Despite the bad qualities of the Chinese laborer, he has become essential to Peru, and although we agree that, from a certain point of view, his introduction into the country is objectionable, still if the want of labor is to be the death of agriculture and its contingent industries, of two evils it is infinitely preferable to choose the lesser one. European emigration merits the preference, but it is more difficult to procure, while the expense is considerably greater, and even when procured, it is unsuitable for the agriculture of the coast, which at present is by far the most productive and the most extensively developed. Europeans cannot stand the rigor of our coast climate, and, as we have said on other occasions, are only applicable for the cultivation of the higher and more temperate regions of the Andes.

The only people suitable for coast labor are the Africans and Chinese. The first are not to be had; the latter are constantly and rapidly diminishing in numbers. In order to replace them and increase their numbers as far as necessary, the government, [Page 718] some time ago, made a contract with the house of Oliphant & Co. for the establishment of a line of steamers between this country and the principal ports of China, granting them a subsidy for the purpose, and soon, we believe, they will commence operations. This fact in itself is enough to prove that it is absolutely necessary to encourage and foster Asiatic emigation; therefore, what better opportunity can there be, in the mean time, than the one we advocate? Of course we might wait until the line be opened, but meanwhile many agriculturists will suffer by the delay. It is for them to profit by the very practical suggestion of the consul-general. By appointing him as special agent with full powers to negotiate, he might easily make known the advantages offered by this country to that class of emigrants, and the means of transit from San Francisco to Panama being very easy, it is probable that many would undertake the voyage at their own expense and thus avoid prejudice to the contractors. Estate owners who are now feeling the want of labor ought not to treat the matter with indifference, for if they will go into it with a little energy, they will soon be amply remunerated for any trifling expense incurred in carrying so convenient a measure into effect.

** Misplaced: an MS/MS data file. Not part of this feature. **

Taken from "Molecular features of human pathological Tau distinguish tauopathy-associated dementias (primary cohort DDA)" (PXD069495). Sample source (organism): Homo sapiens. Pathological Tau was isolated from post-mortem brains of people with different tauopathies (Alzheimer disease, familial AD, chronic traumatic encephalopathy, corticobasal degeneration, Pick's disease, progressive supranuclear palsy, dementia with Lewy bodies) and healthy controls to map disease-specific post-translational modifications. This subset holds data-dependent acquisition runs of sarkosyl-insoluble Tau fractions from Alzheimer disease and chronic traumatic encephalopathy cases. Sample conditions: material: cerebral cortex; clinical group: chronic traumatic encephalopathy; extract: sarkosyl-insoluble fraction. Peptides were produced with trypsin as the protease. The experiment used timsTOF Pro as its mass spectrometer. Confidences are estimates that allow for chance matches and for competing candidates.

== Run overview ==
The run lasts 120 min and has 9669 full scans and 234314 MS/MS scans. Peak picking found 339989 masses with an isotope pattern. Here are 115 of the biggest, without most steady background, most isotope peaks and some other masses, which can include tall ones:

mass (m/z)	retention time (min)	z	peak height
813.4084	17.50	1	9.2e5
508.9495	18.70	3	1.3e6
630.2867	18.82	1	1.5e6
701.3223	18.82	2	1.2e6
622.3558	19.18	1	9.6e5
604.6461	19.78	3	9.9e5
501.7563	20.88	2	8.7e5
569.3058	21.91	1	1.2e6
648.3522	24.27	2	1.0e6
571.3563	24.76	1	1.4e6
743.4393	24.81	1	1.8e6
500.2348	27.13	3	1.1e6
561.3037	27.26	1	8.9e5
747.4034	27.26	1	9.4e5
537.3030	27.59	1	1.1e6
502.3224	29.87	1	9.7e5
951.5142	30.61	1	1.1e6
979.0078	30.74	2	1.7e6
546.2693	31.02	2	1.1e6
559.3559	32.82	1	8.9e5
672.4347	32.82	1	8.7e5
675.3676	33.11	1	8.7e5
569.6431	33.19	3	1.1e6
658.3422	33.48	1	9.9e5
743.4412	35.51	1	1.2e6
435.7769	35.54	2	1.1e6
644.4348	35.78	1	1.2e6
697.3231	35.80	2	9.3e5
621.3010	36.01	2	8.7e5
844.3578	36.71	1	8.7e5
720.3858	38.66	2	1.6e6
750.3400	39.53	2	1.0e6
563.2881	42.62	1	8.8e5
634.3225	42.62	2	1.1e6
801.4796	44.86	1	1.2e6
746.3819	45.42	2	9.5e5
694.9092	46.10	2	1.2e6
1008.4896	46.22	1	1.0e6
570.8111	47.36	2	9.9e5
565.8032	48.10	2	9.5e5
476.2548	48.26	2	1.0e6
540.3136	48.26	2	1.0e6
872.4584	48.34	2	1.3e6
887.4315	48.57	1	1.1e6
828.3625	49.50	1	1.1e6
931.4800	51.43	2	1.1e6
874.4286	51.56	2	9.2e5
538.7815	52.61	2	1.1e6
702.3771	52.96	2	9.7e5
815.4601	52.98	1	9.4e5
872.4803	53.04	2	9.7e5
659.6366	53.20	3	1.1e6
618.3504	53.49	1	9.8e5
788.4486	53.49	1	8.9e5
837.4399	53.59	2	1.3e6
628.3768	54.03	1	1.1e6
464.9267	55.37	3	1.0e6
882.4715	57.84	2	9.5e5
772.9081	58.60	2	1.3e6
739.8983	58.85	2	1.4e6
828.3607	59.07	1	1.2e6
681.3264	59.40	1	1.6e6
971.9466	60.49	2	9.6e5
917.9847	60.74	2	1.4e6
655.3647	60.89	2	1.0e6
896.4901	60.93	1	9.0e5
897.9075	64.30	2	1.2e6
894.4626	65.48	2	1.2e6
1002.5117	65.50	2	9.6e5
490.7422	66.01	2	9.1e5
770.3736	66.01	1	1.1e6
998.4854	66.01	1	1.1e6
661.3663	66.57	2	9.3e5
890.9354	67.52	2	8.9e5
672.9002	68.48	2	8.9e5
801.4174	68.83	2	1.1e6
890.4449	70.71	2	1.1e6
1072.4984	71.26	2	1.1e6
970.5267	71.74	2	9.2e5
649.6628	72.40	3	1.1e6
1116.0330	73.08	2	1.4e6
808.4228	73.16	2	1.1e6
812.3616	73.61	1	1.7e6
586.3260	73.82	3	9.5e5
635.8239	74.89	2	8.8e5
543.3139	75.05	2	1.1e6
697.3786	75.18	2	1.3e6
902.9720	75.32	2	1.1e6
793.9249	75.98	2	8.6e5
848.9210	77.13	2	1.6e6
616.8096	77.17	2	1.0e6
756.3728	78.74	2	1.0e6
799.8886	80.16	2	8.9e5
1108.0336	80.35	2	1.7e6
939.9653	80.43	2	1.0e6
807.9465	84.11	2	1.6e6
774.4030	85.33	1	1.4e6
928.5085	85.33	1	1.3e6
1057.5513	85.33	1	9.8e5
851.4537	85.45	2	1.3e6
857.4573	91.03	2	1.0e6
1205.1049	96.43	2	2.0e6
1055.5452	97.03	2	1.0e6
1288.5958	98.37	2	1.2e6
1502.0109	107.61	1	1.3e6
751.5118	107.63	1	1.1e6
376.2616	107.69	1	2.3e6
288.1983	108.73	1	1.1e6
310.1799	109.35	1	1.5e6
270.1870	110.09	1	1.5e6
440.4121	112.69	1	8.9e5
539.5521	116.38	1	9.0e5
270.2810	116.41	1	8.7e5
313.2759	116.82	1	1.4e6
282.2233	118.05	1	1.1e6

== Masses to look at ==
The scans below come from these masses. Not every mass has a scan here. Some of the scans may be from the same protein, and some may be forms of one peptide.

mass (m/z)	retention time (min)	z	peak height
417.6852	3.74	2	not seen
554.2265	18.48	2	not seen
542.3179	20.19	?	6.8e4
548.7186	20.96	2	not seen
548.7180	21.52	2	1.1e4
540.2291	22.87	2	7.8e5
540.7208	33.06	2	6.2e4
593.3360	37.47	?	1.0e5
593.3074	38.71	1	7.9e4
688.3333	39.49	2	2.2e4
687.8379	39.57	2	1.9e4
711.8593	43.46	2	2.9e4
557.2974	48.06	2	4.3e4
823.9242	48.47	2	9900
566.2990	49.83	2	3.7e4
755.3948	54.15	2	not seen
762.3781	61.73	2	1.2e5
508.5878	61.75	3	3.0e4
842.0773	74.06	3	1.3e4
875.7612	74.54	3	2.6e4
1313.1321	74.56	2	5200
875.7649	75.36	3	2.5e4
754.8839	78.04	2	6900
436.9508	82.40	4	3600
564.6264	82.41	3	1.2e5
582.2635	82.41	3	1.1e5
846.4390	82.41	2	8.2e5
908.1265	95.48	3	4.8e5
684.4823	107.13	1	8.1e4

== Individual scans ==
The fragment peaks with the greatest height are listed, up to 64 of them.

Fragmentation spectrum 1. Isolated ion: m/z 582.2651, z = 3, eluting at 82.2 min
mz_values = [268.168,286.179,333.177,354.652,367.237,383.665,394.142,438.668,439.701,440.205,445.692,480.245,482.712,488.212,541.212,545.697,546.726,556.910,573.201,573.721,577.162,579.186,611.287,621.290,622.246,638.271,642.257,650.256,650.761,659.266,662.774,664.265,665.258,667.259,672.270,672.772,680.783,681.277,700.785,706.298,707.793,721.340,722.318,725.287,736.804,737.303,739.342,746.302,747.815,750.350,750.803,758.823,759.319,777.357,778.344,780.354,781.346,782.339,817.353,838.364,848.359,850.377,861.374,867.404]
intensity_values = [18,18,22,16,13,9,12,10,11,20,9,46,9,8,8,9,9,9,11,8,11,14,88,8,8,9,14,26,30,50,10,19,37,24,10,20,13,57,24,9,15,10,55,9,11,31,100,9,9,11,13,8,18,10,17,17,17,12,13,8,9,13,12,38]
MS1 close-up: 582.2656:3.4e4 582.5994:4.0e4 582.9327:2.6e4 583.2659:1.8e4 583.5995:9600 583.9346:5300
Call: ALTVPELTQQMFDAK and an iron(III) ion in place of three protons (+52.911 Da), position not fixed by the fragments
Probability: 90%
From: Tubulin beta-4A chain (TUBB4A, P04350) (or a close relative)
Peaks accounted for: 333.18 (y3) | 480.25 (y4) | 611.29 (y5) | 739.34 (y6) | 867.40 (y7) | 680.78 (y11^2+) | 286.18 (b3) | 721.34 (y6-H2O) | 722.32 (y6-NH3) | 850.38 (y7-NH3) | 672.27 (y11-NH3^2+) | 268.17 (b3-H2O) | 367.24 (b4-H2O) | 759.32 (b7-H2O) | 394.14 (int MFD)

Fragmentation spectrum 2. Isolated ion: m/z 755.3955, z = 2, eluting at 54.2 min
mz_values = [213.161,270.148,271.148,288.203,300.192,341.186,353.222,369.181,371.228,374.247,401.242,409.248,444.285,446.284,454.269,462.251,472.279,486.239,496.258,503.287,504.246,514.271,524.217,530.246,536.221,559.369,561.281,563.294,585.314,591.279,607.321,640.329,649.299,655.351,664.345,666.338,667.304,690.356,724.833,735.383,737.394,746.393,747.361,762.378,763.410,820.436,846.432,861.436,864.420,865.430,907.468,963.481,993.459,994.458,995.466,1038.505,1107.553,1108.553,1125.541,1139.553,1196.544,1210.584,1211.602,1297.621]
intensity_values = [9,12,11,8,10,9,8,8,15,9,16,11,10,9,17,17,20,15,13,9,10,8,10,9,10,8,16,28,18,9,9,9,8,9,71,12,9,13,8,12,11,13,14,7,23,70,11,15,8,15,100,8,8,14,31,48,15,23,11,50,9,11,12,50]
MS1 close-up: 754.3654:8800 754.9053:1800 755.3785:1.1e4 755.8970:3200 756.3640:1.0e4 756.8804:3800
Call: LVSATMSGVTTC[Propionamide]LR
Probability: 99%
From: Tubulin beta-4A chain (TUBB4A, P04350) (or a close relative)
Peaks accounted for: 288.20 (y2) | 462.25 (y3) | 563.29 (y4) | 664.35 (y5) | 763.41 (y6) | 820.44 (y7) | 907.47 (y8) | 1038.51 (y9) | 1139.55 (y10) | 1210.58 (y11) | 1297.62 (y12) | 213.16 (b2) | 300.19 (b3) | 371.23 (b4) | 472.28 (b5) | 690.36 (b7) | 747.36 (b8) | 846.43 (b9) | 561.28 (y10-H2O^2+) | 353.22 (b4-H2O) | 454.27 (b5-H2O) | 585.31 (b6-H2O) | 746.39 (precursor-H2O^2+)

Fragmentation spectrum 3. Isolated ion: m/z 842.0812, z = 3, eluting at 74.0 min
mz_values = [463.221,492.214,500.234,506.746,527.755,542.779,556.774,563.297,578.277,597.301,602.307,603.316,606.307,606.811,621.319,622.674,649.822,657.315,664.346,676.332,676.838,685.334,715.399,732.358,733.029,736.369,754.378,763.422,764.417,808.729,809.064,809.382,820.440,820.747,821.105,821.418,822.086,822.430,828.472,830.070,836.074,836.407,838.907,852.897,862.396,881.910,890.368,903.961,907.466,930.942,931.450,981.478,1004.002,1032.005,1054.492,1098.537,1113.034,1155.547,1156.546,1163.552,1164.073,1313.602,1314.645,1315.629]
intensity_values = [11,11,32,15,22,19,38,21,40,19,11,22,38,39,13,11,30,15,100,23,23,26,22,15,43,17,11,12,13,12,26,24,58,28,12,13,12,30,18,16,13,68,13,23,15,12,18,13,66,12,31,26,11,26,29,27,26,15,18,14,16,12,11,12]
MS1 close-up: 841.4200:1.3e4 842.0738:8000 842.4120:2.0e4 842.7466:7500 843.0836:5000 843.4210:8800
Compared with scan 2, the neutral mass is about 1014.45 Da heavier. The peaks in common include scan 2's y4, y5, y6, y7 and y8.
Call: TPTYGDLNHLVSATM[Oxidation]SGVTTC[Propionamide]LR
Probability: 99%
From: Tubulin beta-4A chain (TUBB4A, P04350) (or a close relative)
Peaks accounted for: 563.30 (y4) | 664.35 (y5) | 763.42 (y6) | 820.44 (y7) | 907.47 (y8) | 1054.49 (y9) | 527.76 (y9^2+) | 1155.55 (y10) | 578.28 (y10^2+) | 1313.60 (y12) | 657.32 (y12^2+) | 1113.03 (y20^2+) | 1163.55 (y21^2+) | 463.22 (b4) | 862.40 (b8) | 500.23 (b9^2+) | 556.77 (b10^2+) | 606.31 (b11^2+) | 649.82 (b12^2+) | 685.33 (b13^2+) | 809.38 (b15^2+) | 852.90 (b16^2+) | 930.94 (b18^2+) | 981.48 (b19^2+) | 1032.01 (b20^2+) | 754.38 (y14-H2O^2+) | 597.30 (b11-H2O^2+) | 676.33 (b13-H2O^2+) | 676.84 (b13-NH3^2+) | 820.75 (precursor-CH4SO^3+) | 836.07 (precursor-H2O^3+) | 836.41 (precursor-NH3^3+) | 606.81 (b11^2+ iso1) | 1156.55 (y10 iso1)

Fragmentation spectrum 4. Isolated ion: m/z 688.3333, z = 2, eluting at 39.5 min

Second article from the South Pacific Times.

The Peruano of the 4th instant publishes three official documents, the substance of which we translate on account of their importance.

The first is a report from the Peruvian consul-general in San Francisco, dated July 17. It announces to the government the rising which has recently taken place among the artisans and laborers in various parts of the Northern Republic, and also that it has extended to San Francisco. In the latter place the anger of the populace was chiefly directed against the Chinese, many of whom were maltreated and others assassinated, the aversion of them being very deep-rooted. More than a hundred Chinese laundries were set fire to.

The same functionary communicates on the same date to the ministry which it concerns, that in consequence of those attacks he endeavored to excite the interest of the Chinese emigration societies with a view to inducing them to send their countrymen to Peru. In consequence of his exertions six of the said societies are now in negotiation with him for that purpose.

The consul-general thinks that the government or the estate owners of this country ought to provide him or some other person with a credit sufficient to enable him to carry out the idea, and that it is very necessary there should be an agent there who, being furnished with means and instructions, might persuade the Chinamen to emigrate to this country.